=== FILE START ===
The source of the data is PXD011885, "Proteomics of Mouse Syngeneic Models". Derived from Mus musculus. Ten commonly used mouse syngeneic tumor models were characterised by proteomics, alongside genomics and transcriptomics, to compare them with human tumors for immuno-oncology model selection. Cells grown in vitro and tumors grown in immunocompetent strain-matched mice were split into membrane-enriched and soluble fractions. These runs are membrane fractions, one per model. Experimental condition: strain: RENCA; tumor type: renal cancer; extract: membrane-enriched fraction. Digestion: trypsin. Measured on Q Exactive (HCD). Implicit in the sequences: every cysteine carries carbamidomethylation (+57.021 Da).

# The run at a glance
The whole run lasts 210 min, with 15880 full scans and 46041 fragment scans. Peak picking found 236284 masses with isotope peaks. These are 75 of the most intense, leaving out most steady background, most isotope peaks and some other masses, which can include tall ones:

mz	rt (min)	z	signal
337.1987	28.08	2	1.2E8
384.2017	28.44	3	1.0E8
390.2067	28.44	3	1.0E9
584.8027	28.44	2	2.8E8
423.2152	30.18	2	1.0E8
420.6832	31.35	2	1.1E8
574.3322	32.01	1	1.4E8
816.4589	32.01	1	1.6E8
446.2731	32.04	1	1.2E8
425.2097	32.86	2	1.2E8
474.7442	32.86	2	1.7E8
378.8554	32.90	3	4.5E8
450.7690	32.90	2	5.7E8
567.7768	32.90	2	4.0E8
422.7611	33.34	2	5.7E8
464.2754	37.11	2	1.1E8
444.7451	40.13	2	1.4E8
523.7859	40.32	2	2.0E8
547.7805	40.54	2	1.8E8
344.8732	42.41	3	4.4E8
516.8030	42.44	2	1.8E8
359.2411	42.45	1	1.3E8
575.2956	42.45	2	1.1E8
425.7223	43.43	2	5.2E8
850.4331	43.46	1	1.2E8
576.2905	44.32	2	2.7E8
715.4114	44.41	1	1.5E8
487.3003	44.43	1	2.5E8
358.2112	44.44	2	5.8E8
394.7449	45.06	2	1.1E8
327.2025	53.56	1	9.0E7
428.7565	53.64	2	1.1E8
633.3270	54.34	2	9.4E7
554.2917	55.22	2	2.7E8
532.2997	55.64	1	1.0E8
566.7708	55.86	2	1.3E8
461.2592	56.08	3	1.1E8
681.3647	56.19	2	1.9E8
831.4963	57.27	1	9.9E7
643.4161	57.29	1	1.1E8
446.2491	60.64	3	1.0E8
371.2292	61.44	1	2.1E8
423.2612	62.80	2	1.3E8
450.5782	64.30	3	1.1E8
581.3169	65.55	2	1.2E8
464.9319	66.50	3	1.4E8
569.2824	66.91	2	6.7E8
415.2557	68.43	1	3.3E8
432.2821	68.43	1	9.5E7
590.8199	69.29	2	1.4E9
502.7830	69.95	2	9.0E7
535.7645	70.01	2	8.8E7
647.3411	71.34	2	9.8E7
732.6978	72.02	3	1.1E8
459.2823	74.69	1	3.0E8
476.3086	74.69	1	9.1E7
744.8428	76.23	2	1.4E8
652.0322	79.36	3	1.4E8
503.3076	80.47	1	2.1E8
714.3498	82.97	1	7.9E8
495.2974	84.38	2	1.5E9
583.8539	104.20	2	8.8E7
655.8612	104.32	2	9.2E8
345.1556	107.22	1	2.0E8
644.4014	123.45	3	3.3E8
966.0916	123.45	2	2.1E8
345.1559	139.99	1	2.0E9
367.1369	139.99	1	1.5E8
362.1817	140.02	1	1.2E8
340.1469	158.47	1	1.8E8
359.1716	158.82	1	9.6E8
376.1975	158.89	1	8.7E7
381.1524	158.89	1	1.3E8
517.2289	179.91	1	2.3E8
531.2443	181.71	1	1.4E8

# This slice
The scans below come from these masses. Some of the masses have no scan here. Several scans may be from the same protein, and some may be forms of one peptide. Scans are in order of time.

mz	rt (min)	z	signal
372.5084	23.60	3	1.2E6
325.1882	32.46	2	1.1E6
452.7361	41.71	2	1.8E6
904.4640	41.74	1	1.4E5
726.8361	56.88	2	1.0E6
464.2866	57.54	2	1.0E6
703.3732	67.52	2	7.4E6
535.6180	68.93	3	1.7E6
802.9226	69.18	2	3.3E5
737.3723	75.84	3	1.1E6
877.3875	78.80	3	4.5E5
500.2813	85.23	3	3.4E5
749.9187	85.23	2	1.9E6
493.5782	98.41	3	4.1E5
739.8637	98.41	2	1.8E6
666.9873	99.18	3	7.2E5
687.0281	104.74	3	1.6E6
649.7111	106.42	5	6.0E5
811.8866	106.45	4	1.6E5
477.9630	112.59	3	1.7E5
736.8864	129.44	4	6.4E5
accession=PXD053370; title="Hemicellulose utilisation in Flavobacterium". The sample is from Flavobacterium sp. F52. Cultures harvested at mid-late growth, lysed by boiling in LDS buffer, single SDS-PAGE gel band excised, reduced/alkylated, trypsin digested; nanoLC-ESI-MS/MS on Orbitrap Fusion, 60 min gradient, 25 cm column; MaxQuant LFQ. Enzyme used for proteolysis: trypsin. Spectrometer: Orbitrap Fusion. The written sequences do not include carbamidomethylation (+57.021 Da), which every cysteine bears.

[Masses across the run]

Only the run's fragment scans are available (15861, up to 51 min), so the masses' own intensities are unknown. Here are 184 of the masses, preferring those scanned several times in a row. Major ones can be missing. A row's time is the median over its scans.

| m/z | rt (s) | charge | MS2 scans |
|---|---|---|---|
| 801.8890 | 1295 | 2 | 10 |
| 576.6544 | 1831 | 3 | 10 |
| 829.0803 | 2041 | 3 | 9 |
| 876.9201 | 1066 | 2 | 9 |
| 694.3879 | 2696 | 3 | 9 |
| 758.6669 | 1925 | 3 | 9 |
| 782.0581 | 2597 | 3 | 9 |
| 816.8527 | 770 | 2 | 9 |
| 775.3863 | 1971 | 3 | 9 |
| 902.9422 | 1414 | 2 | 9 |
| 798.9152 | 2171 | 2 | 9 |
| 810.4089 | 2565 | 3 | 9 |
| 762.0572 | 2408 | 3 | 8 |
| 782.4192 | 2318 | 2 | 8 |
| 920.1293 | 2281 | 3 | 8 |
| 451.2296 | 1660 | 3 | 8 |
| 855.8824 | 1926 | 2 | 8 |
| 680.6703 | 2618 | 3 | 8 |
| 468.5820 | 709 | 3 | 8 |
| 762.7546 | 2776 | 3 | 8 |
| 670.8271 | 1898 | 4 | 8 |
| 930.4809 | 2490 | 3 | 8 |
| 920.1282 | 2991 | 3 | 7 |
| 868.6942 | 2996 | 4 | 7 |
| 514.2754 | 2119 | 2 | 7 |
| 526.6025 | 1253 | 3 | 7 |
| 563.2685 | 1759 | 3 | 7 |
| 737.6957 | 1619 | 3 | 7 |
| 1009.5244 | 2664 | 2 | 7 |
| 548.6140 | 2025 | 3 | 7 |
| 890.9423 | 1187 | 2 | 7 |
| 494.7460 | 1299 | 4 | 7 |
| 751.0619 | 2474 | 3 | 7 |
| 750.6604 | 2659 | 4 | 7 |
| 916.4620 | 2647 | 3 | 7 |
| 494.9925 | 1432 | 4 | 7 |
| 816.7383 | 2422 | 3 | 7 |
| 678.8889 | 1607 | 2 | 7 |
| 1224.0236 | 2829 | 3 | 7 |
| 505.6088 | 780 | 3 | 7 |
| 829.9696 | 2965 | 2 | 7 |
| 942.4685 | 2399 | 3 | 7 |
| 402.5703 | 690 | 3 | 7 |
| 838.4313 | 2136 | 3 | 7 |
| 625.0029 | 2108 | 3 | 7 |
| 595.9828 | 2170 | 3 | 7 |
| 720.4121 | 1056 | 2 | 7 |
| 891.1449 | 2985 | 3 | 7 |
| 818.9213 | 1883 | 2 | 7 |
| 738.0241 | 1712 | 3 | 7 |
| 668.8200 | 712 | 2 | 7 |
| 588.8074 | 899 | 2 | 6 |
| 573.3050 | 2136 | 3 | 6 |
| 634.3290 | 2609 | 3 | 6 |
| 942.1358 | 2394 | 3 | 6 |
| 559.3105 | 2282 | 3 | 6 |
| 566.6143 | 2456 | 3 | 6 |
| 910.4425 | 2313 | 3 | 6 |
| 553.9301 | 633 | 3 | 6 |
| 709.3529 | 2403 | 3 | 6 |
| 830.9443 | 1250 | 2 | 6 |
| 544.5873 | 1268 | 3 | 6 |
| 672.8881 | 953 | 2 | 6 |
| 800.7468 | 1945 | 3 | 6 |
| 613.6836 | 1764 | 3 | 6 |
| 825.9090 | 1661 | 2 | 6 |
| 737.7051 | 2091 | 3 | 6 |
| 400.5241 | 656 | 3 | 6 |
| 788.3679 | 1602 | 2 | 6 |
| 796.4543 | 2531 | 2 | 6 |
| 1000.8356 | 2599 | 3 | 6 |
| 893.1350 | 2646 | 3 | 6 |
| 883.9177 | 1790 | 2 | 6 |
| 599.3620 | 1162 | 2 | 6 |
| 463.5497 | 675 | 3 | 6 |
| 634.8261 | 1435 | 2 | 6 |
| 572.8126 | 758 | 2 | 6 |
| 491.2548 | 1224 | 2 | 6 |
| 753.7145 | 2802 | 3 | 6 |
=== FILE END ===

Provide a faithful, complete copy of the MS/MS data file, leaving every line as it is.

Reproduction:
The source of the data is PXD011885, "Proteomics of Mouse Syngeneic Models". Derived from Mus musculus. Ten commonly used mouse syngeneic tumor models were characterised by proteomics, alongside genomics and transcriptomics, to compare them with human tumors for immuno-oncology model selection. Cells grown in vitro and tumors grown in immunocompetent strain-matched mice were split into membrane-enriched and soluble fractions. These runs are membrane fractions, one per model. Experimental condition: strain: RENCA; tumor type: renal cancer; extract: membrane-enriched fraction. Digestion: trypsin. Measured on Q Exactive (HCD). Implicit in the sequences: every cysteine carries carbamidomethylation (+57.021 Da).

# The run at a glance
The whole run lasts 210 min, with 15880 full scans and 46041 fragment scans. Peak picking found 236284 masses with isotope peaks. These are 75 of the most intense, leaving out most steady background, most isotope peaks and some other masses, which can include tall ones:

mz	rt (min)	z	signal
337.1987	28.08	2	1.2E8
384.2017	28.44	3	1.0E8
390.2067	28.44	3	1.0E9
584.8027	28.44	2	2.8E8
423.2152	30.18	2	1.0E8
420.6832	31.35	2	1.1E8
574.3322	32.01	1	1.4E8
816.4589	32.01	1	1.6E8
446.2731	32.04	1	1.2E8
425.2097	32.86	2	1.2E8
474.7442	32.86	2	1.7E8
378.8554	32.90	3	4.5E8
450.7690	32.90	2	5.7E8
567.7768	32.90	2	4.0E8
422.7611	33.34	2	5.7E8
464.2754	37.11	2	1.1E8
444.7451	40.13	2	1.4E8
523.7859	40.32	2	2.0E8
547.7805	40.54	2	1.8E8
344.8732	42.41	3	4.4E8
516.8030	42.44	2	1.8E8
359.2411	42.45	1	1.3E8
575.2956	42.45	2	1.1E8
425.7223	43.43	2	5.2E8
850.4331	43.46	1	1.2E8
576.2905	44.32	2	2.7E8
715.4114	44.41	1	1.5E8
487.3003	44.43	1	2.5E8
358.2112	44.44	2	5.8E8
394.7449	45.06	2	1.1E8
327.2025	53.56	1	9.0E7
428.7565	53.64	2	1.1E8
633.3270	54.34	2	9.4E7
554.2917	55.22	2	2.7E8
532.2997	55.64	1	1.0E8
566.7708	55.86	2	1.3E8
461.2592	56.08	3	1.1E8
681.3647	56.19	2	1.9E8
831.4963	57.27	1	9.9E7
643.4161	57.29	1	1.1E8
446.2491	60.64	3	1.0E8
371.2292	61.44	1	2.1E8
423.2612	62.80	2	1.3E8
450.5782	64.30	3	1.1E8
581.3169	65.55	2	1.2E8
464.9319	66.50	3	1.4E8
569.2824	66.91	2	6.7E8
415.2557	68.43	1	3.3E8
432.2821	68.43	1	9.5E7
590.8199	69.29	2	1.4E9
502.7830	69.95	2	9.0E7
535.7645	70.01	2	8.8E7
647.3411	71.34	2	9.8E7
732.6978	72.02	3	1.1E8
459.2823	74.69	1	3.0E8
476.3086	74.69	1	9.1E7
744.8428	76.23	2	1.4E8
652.0322	79.36	3	1.4E8
503.3076	80.47	1	2.1E8
714.3498	82.97	1	7.9E8
495.2974	84.38	2	1.5E9
583.8539	104.20	2	8.8E7
655.8612	104.32	2	9.2E8
345.1556	107.22	1	2.0E8
644.4014	123.45	3	3.3E8
966.0916	123.45	2	2.1E8
345.1559	139.99	1	2.0E9
367.1369	139.99	1	1.5E8
362.1817	140.02	1	1.2E8
340.1469	158.47	1	1.8E8
359.1716	158.82	1	9.6E8
376.1975	158.89	1	8.7E7
381.1524	158.89	1	1.3E8
517.2289	179.91	1	2.3E8
531.2443	181.71	1	1.4E8

# This slice
The scans below come from these masses. Some of the masses have no scan here. Several scans may be from the same protein, and some may be forms of one peptide. Scans are in order of time.

mz	rt (min)	z	signal
372.5084	23.60	3	1.2E6
325.1882	32.46	2	1.1E6
452.7361	41.71	2	1.8E6
904.4640	41.74	1	1.4E5
726.8361	56.88	2	1.0E6
464.2866	57.54	2	1.0E6
703.3732	67.52	2	7.4E6
535.6180	68.93	3	1.7E6
802.9226	69.18	2	3.3E5
737.3723	75.84	3	1.1E6
877.3875	78.80	3	4.5E5
500.2813	85.23	3	3.4E5
749.9187	85.23	2	1.9E6
493.5782	98.41	3	4.1E5
739.8637	98.41	2	1.8E6
666.9873	99.18	3	7.2E5
687.0281	104.74	3	1.6E6
649.7111	106.42	5	6.0E5
811.8866	106.45	4	1.6E5
477.9630	112.59	3	1.7E5
736.8864	129.44	4	6.4E5
accession=PXD053370; title="Hemicellulose utilisation in Flavobacterium". The sample is from Flavobacterium sp. F52. Cultures harvested at mid-late growth, lysed by boiling in LDS buffer, single SDS-PAGE gel band excised, reduced/alkylated, trypsin digested; nanoLC-ESI-MS/MS on Orbitrap Fusion, 60 min gradient, 25 cm column; MaxQuant LFQ. Enzyme used for proteolysis: trypsin. Spectrometer: Orbitrap Fusion. The written sequences do not include carbamidomethylation (+57.021 Da), which every cysteine bears.

[Masses across the run]

Only the run's fragment scans are available (15861, up to 51 min), so the masses' own intensities are unknown. Here are 184 of the masses, preferring those scanned several times in a row. Major ones can be missing. A row's time is the median over its scans.

| m/z | rt (s) | charge | MS2 scans |
|---|---|---|---|
| 801.8890 | 1295 | 2 | 10 |
| 576.6544 | 1831 | 3 | 10 |
| 829.0803 | 2041 | 3 | 9 |
| 876.9201 | 1066 | 2 | 9 |
| 694.3879 | 2696 | 3 | 9 |
| 758.6669 | 1925 | 3 | 9 |
| 782.0581 | 2597 | 3 | 9 |
| 816.8527 | 770 | 2 | 9 |
| 775.3863 | 1971 | 3 | 9 |
| 902.9422 | 1414 | 2 | 9 |
| 798.9152 | 2171 | 2 | 9 |
| 810.4089 | 2565 | 3 | 9 |
| 762.0572 | 2408 | 3 | 8 |
| 782.4192 | 2318 | 2 | 8 |
| 920.1293 | 2281 | 3 | 8 |
| 451.2296 | 1660 | 3 | 8 |
| 855.8824 | 1926 | 2 | 8 |
| 680.6703 | 2618 | 3 | 8 |
| 468.5820 | 709 | 3 | 8 |
| 762.7546 | 2776 | 3 | 8 |
| 670.8271 | 1898 | 4 | 8 |
| 930.4809 | 2490 | 3 | 8 |
| 920.1282 | 2991 | 3 | 7 |
| 868.6942 | 2996 | 4 | 7 |
| 514.2754 | 2119 | 2 | 7 |
| 526.6025 | 1253 | 3 | 7 |
| 563.2685 | 1759 | 3 | 7 |
| 737.6957 | 1619 | 3 | 7 |
| 1009.5244 | 2664 | 2 | 7 |
| 548.6140 | 2025 | 3 | 7 |
| 890.9423 | 1187 | 2 | 7 |
| 494.7460 | 1299 | 4 | 7 |
| 751.0619 | 2474 | 3 | 7 |
| 750.6604 | 2659 | 4 | 7 |
| 916.4620 | 2647 | 3 | 7 |
| 494.9925 | 1432 | 4 | 7 |
| 816.7383 | 2422 | 3 | 7 |
| 678.8889 | 1607 | 2 | 7 |
| 1224.0236 | 2829 | 3 | 7 |
| 505.6088 | 780 | 3 | 7 |
| 829.9696 | 2965 | 2 | 7 |
| 942.4685 | 2399 | 3 | 7 |
| 402.5703 | 690 | 3 | 7 |
| 838.4313 | 2136 | 3 | 7 |
| 625.0029 | 2108 | 3 | 7 |
| 595.9828 | 2170 | 3 | 7 |
| 720.4121 | 1056 | 2 | 7 |
| 891.1449 | 2985 | 3 | 7 |
| 818.9213 | 1883 | 2 | 7 |
| 738.0241 | 1712 | 3 | 7 |
| 668.8200 | 712 | 2 | 7 |
| 588.8074 | 899 | 2 | 6 |
| 573.3050 | 2136 | 3 | 6 |
| 634.3290 | 2609 | 3 | 6 |
| 942.1358 | 2394 | 3 | 6 |
| 559.3105 | 2282 | 3 | 6 |
| 566.6143 | 2456 | 3 | 6 |
| 910.4425 | 2313 | 3 | 6 |
| 553.9301 | 633 | 3 | 6 |
| 709.3529 | 2403 | 3 | 6 |
| 830.9443 | 1250 | 2 | 6 |
| 544.5873 | 1268 | 3 | 6 |
| 672.8881 | 953 | 2 | 6 |
| 800.7468 | 1945 | 3 | 6 |
| 613.6836 | 1764 | 3 | 6 |
| 825.9090 | 1661 | 2 | 6 |
| 737.7051 | 2091 | 3 | 6 |
| 400.5241 | 656 | 3 | 6 |
| 788.3679 | 1602 | 2 | 6 |
| 796.4543 | 2531 | 2 | 6 |
| 1000.8356 | 2599 | 3 | 6 |
| 893.1350 | 2646 | 3 | 6 |
| 883.9177 | 1790 | 2 | 6 |
| 599.3620 | 1162 | 2 | 6 |
| 463.5497 | 675 | 3 | 6 |
| 634.8261 | 1435 | 2 | 6 |
| 572.8126 | 758 | 2 | 6 |
| 491.2548 | 1224 | 2 | 6 |
| 753.7145 | 2802 | 3 | 6 |